But if we wait until Fatah has run out of political capital, we will one day have no one to negotiate with other than Hamas.
Not to do as in Cairo and wait until the squares get crowded.
No, wait: yes, I do have a couple of writer friends whom I consult with.
Mitt must wait to get a bounce, Newt says Wednesday he'll announce.
We settled into our usual seats (the eighth row up) to wait for the movie to start.
"I'll wait outside," he said, and went out to the platform again.
The lawyer left them at the next station to wait for a train back to Butte.
Each had her own story to tell, and each must wait till he should be there to hear it.
You wait a little, and hear Uncle Peter take back what he's said about me.
You please to forget that it's easier to wait for some things than for others.
c.1200, "to watch with hostile intent, lie in wait for," from Old North French waitier "to watch" (Old French gaitier, Modern French guetter), from Frankish *wahton (cf. Dutch wacht "a watching," Old High German wahten, German wachten "to watch, to guard;" Old High German wahhon "to watch, be awake," Old English wacian "to be awake;" see wake (v.)). General sense of "remain in some place" is from late 14c.; that of "to see to it that something occurs" is late 14c. Meaning "to stand by in attendance on" is late 14c.; specific sense of "serve as an attendant at a table" is from 1560s. Related: Waited; waiting.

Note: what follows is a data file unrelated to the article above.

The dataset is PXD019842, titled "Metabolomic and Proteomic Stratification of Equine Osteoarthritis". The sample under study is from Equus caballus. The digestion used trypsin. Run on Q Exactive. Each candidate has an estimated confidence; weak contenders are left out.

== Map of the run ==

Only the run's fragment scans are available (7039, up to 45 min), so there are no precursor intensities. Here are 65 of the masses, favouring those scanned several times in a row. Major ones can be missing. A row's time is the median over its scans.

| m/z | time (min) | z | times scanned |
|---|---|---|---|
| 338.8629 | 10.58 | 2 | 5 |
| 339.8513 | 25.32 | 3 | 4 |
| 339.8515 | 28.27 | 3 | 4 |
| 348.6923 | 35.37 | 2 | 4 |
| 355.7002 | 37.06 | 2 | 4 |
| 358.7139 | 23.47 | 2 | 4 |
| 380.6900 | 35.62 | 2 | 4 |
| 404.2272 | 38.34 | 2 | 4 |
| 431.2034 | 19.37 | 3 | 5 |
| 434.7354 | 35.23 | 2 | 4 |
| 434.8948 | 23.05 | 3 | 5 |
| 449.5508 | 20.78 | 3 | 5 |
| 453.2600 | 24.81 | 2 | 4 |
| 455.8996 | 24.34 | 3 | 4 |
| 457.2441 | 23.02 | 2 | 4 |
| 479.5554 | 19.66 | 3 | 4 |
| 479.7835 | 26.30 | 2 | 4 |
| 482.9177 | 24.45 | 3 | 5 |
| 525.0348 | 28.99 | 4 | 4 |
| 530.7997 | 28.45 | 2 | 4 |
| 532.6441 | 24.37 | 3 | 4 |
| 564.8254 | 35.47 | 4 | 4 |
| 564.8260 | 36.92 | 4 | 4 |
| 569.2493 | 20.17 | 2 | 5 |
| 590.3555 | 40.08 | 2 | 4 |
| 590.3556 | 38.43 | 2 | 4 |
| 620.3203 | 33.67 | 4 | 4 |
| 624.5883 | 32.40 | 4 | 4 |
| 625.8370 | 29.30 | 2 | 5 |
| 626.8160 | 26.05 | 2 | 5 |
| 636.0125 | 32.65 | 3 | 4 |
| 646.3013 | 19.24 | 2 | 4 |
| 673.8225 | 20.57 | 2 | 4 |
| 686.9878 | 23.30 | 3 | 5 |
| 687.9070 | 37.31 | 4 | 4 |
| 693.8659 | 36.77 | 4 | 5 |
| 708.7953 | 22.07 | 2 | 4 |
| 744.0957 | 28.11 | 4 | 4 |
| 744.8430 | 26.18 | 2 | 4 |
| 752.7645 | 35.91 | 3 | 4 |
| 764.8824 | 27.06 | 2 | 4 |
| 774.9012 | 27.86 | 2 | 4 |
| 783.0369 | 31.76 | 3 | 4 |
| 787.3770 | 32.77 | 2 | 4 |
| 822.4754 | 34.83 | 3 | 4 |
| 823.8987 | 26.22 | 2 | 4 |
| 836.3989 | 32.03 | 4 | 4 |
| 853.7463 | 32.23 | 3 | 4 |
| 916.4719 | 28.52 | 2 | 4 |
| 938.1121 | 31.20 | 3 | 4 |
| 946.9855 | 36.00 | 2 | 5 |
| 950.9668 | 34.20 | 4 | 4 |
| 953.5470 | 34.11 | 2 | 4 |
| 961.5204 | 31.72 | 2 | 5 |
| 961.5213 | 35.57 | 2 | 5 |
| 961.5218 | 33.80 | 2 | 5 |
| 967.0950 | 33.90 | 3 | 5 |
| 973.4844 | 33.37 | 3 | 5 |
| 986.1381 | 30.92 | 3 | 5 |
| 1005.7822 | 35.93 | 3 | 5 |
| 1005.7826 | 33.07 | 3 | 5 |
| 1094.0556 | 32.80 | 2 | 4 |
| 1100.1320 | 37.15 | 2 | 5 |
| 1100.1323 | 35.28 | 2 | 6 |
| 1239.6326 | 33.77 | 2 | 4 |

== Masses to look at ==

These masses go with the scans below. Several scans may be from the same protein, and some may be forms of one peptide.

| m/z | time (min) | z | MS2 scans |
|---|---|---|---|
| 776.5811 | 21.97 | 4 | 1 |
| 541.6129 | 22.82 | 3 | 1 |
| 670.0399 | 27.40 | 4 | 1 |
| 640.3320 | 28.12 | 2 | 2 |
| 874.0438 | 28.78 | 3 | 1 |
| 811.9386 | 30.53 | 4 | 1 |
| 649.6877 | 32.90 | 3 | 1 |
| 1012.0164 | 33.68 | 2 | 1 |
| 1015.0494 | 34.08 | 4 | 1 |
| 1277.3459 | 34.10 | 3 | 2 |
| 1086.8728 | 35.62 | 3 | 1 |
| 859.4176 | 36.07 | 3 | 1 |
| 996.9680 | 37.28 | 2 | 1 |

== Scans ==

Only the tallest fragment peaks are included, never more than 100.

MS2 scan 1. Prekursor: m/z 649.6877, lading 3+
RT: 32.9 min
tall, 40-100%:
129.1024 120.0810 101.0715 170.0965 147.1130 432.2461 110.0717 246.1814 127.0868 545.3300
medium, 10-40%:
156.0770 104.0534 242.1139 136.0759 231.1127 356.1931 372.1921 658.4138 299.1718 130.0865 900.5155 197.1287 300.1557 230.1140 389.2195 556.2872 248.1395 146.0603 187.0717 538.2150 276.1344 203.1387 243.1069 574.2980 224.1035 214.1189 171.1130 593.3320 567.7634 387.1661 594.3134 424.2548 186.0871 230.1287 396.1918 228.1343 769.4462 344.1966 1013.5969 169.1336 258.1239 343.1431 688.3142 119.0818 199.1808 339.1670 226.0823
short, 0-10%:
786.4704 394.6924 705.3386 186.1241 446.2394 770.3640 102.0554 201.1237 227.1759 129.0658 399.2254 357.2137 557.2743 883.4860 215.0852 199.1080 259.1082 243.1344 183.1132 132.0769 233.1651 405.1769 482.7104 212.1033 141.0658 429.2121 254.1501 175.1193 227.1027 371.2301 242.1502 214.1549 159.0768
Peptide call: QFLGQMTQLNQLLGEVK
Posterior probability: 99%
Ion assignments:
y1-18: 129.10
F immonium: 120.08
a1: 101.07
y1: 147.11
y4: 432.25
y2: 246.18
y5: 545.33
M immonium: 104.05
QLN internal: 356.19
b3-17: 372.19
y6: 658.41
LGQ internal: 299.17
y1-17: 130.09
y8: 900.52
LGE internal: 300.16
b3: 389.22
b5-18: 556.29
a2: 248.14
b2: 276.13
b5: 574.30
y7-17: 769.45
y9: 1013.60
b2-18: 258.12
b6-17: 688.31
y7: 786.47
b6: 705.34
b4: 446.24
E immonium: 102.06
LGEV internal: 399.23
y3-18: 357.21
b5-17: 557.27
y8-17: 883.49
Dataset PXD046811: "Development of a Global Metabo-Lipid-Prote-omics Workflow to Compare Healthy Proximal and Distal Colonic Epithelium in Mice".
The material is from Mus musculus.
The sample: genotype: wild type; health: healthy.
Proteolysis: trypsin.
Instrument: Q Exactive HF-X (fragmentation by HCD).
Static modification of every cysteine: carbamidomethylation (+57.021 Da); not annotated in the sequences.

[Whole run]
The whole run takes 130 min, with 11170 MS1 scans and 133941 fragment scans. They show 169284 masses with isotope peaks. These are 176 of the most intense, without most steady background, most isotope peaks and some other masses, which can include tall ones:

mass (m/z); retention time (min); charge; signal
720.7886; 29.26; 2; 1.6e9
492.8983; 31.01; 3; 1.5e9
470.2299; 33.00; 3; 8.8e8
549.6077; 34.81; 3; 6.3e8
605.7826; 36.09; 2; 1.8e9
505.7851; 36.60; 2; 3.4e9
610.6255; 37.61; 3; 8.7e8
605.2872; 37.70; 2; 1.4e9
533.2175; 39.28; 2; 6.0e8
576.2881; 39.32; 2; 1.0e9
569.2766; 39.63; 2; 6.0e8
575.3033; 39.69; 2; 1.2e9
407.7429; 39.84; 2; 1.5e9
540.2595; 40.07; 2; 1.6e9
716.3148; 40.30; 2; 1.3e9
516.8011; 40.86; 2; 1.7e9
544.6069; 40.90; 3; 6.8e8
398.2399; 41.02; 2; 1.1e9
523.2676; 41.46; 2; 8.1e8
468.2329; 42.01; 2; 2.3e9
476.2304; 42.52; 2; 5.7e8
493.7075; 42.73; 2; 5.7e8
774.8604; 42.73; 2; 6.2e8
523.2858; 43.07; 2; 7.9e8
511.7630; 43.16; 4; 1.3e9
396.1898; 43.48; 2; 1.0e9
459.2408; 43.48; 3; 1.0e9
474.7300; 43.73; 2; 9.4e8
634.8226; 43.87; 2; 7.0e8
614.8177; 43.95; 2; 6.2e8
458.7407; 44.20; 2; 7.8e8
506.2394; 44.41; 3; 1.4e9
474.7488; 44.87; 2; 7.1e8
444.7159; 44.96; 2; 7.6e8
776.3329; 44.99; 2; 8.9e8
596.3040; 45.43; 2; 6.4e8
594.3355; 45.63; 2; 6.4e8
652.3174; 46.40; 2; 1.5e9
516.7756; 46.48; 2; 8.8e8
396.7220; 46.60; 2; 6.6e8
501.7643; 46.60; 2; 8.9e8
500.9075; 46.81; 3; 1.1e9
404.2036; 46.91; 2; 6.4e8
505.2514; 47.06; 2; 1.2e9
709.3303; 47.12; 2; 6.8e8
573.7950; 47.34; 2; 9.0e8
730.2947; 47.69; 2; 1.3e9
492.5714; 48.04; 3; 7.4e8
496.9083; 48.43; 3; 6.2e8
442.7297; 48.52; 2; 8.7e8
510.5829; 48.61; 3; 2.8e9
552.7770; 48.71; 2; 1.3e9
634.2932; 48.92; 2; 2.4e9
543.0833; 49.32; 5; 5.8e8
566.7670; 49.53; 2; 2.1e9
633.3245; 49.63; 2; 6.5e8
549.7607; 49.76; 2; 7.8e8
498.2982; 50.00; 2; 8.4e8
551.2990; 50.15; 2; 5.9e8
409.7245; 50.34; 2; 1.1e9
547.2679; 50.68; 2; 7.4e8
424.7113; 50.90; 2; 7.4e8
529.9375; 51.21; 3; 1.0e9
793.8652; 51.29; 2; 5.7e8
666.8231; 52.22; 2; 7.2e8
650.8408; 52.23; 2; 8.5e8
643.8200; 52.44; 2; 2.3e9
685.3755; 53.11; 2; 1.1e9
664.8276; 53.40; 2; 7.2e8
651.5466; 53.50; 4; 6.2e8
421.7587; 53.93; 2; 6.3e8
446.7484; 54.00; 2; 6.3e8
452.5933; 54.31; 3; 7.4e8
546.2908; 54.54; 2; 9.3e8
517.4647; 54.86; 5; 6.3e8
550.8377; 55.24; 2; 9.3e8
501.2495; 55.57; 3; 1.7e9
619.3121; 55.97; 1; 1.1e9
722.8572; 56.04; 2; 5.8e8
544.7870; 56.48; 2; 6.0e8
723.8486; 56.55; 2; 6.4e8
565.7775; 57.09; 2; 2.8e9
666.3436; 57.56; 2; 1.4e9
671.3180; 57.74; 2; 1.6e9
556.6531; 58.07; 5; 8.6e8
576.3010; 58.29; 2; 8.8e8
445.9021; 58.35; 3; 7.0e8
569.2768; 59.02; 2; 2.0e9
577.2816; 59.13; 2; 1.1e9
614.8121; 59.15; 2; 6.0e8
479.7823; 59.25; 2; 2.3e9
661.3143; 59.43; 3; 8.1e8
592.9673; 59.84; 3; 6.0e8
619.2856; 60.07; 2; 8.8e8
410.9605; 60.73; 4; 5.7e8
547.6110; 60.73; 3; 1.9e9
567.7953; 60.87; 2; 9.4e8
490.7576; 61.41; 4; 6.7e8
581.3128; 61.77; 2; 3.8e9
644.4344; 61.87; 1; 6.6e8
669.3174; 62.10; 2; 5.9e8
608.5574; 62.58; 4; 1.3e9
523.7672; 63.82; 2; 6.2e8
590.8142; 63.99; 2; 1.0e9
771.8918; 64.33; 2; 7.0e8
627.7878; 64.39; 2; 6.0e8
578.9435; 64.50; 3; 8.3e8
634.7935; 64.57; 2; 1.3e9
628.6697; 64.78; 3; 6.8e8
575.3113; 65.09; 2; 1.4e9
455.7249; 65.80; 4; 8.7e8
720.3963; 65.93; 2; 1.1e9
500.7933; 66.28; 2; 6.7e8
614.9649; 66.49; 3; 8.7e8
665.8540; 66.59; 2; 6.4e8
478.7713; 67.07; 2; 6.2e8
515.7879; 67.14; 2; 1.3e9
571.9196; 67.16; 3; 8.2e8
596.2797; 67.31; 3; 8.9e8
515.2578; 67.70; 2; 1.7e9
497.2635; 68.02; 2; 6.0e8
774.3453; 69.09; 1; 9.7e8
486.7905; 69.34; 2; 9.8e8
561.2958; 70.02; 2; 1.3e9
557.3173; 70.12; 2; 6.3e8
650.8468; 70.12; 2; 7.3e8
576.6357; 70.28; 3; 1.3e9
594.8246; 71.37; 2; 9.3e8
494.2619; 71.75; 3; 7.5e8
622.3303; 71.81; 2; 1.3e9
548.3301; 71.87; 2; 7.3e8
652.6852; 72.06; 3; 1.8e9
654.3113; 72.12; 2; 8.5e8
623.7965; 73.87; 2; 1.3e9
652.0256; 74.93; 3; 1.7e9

To wait (something) out "endure a period of waiting" is recorded from 1909, originally American English, in reference to baseball batters trying to draw a base on balls. Waiting game is recorded from 1890. Waiting room is attested from 1680s. Waiting list is recorded from 1897; the verb wait-list "to put (someone) on a waiting list" is recorded from 1960.
early 13c., "a watcher, onlooker," from Old North French wait, Old French gaite, from gaitier (see wait (v.)). From late 14c. as "an ambush, a trap" (as in lie in wait).